If you know about HIPAA, you may know of the different and complex rules associated with it. For those of us who are unfamiliar with certain terms or need a refresher course, we’ve put together definitions and examples to help you determine whether your organization is considered a covered entity or business associate, what defines PHI and PII, and what steps you can take to avoid penalties and stay HIPAA compliant.
What is HIPAA?
HIPAA – Health Insurance Portability and Accountability Act, passed in 1996, was created to protect patient privacy. As an extension to this act, the HIPAA Privacy & Security Rule was passed to protect the electronic health information that is created, received, used, or maintained by a covered entity. It is required by law that both covered entities and business associates be trained in security awareness and the steps that should be taken when transmitting electronic Protected Health Information (“PHI”) or sensitive Personally Identifiable Information (“PII”).
How PII & PHI Overlap
In general, PII can include a person’s place of birth, date of birth, SSNs, mother’s maiden name, biometric information, personal financial information, passport numbers, credit card numbers, or criminal history. When associated to an individual, it is considered sensitive and must be protected when being electronically transmitted. Phone numbers, addresses, email addresses, resumes that don’t contain SSNs, or general background information about individuals but are not linked to or associated with an individual may be transmitted electronically without protection.
PHI includes sensitive details about a patient like his/her birthdate, a history of medical conditions and health insurance claims. Tracking this information helps with doctors further treating and understanding patient health.
In both cases, organizations who are responsible for the transmittal of this sensitive information must take the correct steps to ensure it cannot be intercepted by the wrong entity.
HIPAA Compliance & Enforcement
HIPAA compliance is enforced by the Department of Health & Human Services’ Office for Civil Rights (“OCR”) and sometimes they work jointly with the Department of Justice for criminal violations of HIPAA. There are several ways the OCR enforces the HIPAA Privacy & Security Rule including investigating complaints, conducting compliance reviews, and performing education and outreach to foster compliance with the Rules’ requirements.
If a complaint is filed against your business, OCR will attempt to resolve the case by obtaining voluntary compliance, corrective action, and/or putting a resolution agreement in place after thorough investigation. In worst cases like data breaches due to a failure of implementation of safeguards, like data encryption, the OCR could impose extreme civil money penalties.
In June of 2018, the University of Texas MD Anderson Cancer Center was assessed $4.3 million in penalties for security breaches and associated HIPAA violations. Unfortunately, unencrypted devices containing thousands of patients’ personal information were stolen from an MD Anderson employee. Moreover, there has been a proliferation of PHI regulation in the past year. Without the use of email or device encryption, your business could be liable for exposing PHI and in turn, be assessed for steep penalties like MD Anderson.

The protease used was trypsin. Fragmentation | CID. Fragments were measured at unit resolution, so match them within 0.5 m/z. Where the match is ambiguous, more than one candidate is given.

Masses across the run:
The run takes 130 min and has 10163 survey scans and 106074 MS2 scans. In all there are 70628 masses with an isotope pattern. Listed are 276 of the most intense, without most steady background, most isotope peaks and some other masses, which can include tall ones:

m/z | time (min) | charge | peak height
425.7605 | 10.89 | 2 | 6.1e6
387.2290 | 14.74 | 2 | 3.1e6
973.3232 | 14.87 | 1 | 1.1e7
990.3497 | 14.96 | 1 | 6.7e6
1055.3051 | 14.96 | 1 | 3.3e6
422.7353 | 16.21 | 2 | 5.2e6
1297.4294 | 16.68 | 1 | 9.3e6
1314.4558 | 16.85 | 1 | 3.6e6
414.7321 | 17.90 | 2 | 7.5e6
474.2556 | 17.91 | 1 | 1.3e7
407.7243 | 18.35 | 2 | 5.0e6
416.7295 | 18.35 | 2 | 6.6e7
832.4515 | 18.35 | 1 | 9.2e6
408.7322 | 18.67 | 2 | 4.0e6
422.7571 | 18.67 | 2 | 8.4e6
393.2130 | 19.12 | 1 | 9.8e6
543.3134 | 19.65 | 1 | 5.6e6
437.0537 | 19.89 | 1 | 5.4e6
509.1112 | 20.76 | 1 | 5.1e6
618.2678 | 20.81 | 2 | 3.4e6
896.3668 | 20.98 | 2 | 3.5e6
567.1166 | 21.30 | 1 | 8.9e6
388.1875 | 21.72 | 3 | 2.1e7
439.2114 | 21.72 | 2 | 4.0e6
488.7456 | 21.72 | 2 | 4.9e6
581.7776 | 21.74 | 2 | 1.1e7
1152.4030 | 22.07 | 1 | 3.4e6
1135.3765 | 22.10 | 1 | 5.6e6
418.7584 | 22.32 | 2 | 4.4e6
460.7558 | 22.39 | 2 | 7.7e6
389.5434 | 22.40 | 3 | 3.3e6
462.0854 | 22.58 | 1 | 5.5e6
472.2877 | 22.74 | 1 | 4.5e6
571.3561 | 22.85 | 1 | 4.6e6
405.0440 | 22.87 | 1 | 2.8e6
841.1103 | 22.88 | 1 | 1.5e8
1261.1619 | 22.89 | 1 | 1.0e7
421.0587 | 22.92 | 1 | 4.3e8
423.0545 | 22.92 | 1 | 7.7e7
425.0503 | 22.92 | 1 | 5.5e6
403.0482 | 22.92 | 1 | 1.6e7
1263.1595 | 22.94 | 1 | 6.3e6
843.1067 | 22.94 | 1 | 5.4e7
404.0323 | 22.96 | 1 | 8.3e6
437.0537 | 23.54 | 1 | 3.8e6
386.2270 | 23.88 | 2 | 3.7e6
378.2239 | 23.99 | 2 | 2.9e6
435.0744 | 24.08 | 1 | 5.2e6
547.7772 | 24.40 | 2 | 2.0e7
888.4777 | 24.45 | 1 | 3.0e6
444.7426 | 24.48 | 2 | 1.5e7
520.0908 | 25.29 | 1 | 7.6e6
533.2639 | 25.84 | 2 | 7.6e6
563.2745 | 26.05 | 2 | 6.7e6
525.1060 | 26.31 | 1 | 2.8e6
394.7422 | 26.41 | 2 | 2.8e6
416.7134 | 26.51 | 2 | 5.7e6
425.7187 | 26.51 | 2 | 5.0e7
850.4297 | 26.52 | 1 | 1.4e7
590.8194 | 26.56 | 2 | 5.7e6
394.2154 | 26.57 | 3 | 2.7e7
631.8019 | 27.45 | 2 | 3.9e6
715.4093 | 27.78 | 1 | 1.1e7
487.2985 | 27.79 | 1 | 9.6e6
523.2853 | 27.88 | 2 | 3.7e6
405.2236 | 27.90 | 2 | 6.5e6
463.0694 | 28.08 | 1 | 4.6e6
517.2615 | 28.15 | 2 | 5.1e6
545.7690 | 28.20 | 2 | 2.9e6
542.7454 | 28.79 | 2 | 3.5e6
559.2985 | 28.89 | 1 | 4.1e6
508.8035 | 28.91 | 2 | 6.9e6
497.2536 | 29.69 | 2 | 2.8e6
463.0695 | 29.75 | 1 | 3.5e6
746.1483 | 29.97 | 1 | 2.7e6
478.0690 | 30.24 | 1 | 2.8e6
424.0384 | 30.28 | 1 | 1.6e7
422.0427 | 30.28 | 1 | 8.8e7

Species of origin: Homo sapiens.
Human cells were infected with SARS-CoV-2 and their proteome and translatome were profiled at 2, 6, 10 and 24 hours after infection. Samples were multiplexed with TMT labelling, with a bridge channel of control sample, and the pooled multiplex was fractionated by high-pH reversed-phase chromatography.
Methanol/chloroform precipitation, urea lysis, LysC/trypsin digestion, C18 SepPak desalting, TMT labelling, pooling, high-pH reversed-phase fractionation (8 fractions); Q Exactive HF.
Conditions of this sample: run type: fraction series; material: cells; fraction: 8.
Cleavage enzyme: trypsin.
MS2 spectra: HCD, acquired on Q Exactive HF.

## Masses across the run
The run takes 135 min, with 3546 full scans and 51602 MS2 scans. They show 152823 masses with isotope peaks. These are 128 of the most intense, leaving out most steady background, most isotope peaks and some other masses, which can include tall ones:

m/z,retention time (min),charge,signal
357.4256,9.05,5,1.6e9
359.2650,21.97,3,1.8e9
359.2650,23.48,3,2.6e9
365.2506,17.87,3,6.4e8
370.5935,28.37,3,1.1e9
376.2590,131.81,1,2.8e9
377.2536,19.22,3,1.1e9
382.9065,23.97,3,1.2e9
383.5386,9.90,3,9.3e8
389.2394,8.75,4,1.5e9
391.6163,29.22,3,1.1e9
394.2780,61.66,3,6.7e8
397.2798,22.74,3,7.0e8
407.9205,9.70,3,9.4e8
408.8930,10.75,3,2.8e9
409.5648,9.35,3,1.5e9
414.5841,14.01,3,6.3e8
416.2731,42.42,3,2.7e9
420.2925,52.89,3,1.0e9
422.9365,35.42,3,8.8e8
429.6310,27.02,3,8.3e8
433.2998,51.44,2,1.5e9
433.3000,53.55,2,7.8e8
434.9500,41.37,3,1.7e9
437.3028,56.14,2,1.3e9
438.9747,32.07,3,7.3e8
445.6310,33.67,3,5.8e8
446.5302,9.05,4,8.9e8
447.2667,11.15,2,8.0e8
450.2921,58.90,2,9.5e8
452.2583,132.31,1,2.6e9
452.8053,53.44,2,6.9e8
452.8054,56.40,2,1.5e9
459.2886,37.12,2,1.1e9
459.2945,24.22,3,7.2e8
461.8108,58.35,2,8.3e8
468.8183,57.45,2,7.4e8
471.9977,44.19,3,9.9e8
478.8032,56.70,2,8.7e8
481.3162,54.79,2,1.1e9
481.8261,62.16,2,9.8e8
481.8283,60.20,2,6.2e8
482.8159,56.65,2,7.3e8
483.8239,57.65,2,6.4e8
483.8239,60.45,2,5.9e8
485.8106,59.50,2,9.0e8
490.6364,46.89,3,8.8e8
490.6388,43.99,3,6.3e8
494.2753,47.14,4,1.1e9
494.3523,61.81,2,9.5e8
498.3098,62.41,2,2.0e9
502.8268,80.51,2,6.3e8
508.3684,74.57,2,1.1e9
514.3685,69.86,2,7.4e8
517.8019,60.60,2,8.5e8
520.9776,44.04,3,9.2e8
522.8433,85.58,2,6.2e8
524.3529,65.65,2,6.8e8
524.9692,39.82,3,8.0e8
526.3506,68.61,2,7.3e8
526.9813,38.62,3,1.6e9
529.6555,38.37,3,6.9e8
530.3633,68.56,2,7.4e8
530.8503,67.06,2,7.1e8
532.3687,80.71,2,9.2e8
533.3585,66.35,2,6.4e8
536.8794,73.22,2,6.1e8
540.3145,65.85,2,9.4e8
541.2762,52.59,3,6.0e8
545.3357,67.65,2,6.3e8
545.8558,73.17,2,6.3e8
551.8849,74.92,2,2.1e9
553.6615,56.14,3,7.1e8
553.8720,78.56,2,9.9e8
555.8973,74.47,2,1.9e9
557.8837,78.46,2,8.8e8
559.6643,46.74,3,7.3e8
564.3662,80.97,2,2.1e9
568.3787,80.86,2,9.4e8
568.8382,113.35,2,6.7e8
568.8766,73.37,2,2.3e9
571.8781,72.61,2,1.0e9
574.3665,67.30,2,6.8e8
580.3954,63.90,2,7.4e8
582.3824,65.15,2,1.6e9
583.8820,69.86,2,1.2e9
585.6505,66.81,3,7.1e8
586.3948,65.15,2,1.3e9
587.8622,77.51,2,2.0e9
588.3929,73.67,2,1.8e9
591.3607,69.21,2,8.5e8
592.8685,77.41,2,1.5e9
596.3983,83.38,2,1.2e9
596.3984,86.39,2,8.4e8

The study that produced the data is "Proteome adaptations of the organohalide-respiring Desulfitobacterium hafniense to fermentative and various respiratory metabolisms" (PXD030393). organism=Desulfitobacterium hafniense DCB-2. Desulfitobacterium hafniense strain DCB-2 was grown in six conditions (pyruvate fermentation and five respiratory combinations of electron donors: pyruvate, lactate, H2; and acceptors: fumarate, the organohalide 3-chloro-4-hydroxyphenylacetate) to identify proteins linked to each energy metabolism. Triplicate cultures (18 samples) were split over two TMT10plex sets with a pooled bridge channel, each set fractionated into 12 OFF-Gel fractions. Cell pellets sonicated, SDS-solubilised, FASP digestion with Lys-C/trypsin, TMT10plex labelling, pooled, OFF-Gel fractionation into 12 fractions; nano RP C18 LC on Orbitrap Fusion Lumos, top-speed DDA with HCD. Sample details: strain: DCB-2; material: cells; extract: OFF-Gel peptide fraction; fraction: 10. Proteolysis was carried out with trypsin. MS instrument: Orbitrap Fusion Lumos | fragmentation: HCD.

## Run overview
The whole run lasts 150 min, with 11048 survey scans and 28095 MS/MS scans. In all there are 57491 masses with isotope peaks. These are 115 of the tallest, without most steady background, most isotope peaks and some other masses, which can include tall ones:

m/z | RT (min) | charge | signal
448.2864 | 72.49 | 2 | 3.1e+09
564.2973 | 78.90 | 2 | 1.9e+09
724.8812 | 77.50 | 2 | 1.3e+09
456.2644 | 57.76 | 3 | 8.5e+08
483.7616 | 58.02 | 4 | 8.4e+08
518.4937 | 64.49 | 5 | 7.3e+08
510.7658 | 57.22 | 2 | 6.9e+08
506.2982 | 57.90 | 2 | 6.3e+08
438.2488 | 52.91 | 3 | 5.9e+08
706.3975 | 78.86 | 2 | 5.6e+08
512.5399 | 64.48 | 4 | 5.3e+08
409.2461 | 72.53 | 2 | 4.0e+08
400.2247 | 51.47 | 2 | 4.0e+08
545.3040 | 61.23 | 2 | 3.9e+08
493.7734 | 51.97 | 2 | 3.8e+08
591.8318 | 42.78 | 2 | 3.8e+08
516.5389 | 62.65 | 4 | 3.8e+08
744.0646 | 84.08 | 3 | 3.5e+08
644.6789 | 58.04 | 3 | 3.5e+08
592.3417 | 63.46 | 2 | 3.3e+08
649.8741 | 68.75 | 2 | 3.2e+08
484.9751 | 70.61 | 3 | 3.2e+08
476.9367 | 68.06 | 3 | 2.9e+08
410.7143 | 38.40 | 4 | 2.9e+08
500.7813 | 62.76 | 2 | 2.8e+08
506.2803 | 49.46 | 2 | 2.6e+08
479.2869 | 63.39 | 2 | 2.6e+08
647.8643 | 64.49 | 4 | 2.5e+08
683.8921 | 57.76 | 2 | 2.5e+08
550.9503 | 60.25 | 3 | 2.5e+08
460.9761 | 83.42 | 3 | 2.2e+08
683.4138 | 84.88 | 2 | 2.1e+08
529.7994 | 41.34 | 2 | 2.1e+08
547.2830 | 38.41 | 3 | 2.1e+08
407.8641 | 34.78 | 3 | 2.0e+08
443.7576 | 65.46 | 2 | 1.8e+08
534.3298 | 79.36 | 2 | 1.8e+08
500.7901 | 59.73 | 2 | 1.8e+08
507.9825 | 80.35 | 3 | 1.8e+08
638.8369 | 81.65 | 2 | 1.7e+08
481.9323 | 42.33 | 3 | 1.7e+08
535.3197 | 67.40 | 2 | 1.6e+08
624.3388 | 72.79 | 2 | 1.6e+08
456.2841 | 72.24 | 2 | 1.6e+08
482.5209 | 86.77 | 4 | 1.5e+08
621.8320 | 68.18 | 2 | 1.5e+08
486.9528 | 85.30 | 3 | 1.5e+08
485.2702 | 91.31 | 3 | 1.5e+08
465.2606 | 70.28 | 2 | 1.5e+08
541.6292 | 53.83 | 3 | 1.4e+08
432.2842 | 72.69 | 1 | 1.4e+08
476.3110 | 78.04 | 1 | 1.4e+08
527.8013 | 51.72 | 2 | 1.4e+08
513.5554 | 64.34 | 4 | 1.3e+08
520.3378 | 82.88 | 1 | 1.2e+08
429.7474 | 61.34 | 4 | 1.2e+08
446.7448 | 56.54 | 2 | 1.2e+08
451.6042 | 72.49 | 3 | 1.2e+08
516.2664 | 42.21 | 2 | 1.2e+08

Is my organization a HIPAA-covered entity?
Covered entities are defined as 1) Health Plans, 2) Health Care Clearinghouses, and 3) Health Care Providers who electronically transmit any health information in connection with transactions. These transactions could be billing and payment for services or insurance coverage. Covered entities can be institutions, organizations, or persons. A few examples include: hospitals, academic medical centers, physicians, and other health care providers, health care insurance companies, HMOs, and government programs that pay for health care like Medicare, Medicaid, and veterans health care programs.
Am I considered a Business Associate (“BA”)?
A business associate is a person or entity that performs certain functions or activities that involve the use or disclosure of protected health information on behalf of, or provides services to, a covered entity. A member of the covered entity’s workforce is not a business associate. A few examples include: medical billing companies, collection agencies, third party administrators that assist a health plan with claims processing, and a CPA firm whose accounting services are directed towards health care providers.
Why is a business associate agreement (“BAA”) required?
Since business associates have some type of access to electronic protected health information from covered entities, a legal contract that describes adherence to HIPAA is necessary. This contract must also define the services the BA is providing to the covered entity. In recent years, settlements of $700,000-$1.5 million by the Health and Human Services Office of Civil Rights were issued to covered entities who failed to enter a BAA with their business associate before disclosing PHI.
If any of these terms and definitions apply to your business or practice, we advise the following for you to maintain compliance with HIPAA, avoid security breaches, and avoid having to pay steep penalties:
- Covered entities must have a HIPAA compliant BAA with all third-party vendors who maintain, transmit, or receive PHI/ePHI on its behalf
- The BAA should be executed before disclosure of PHI/ePHI to the BA
- Encrypt your emails and devices for any potential security breaches
- Train employees on HIPAA compliance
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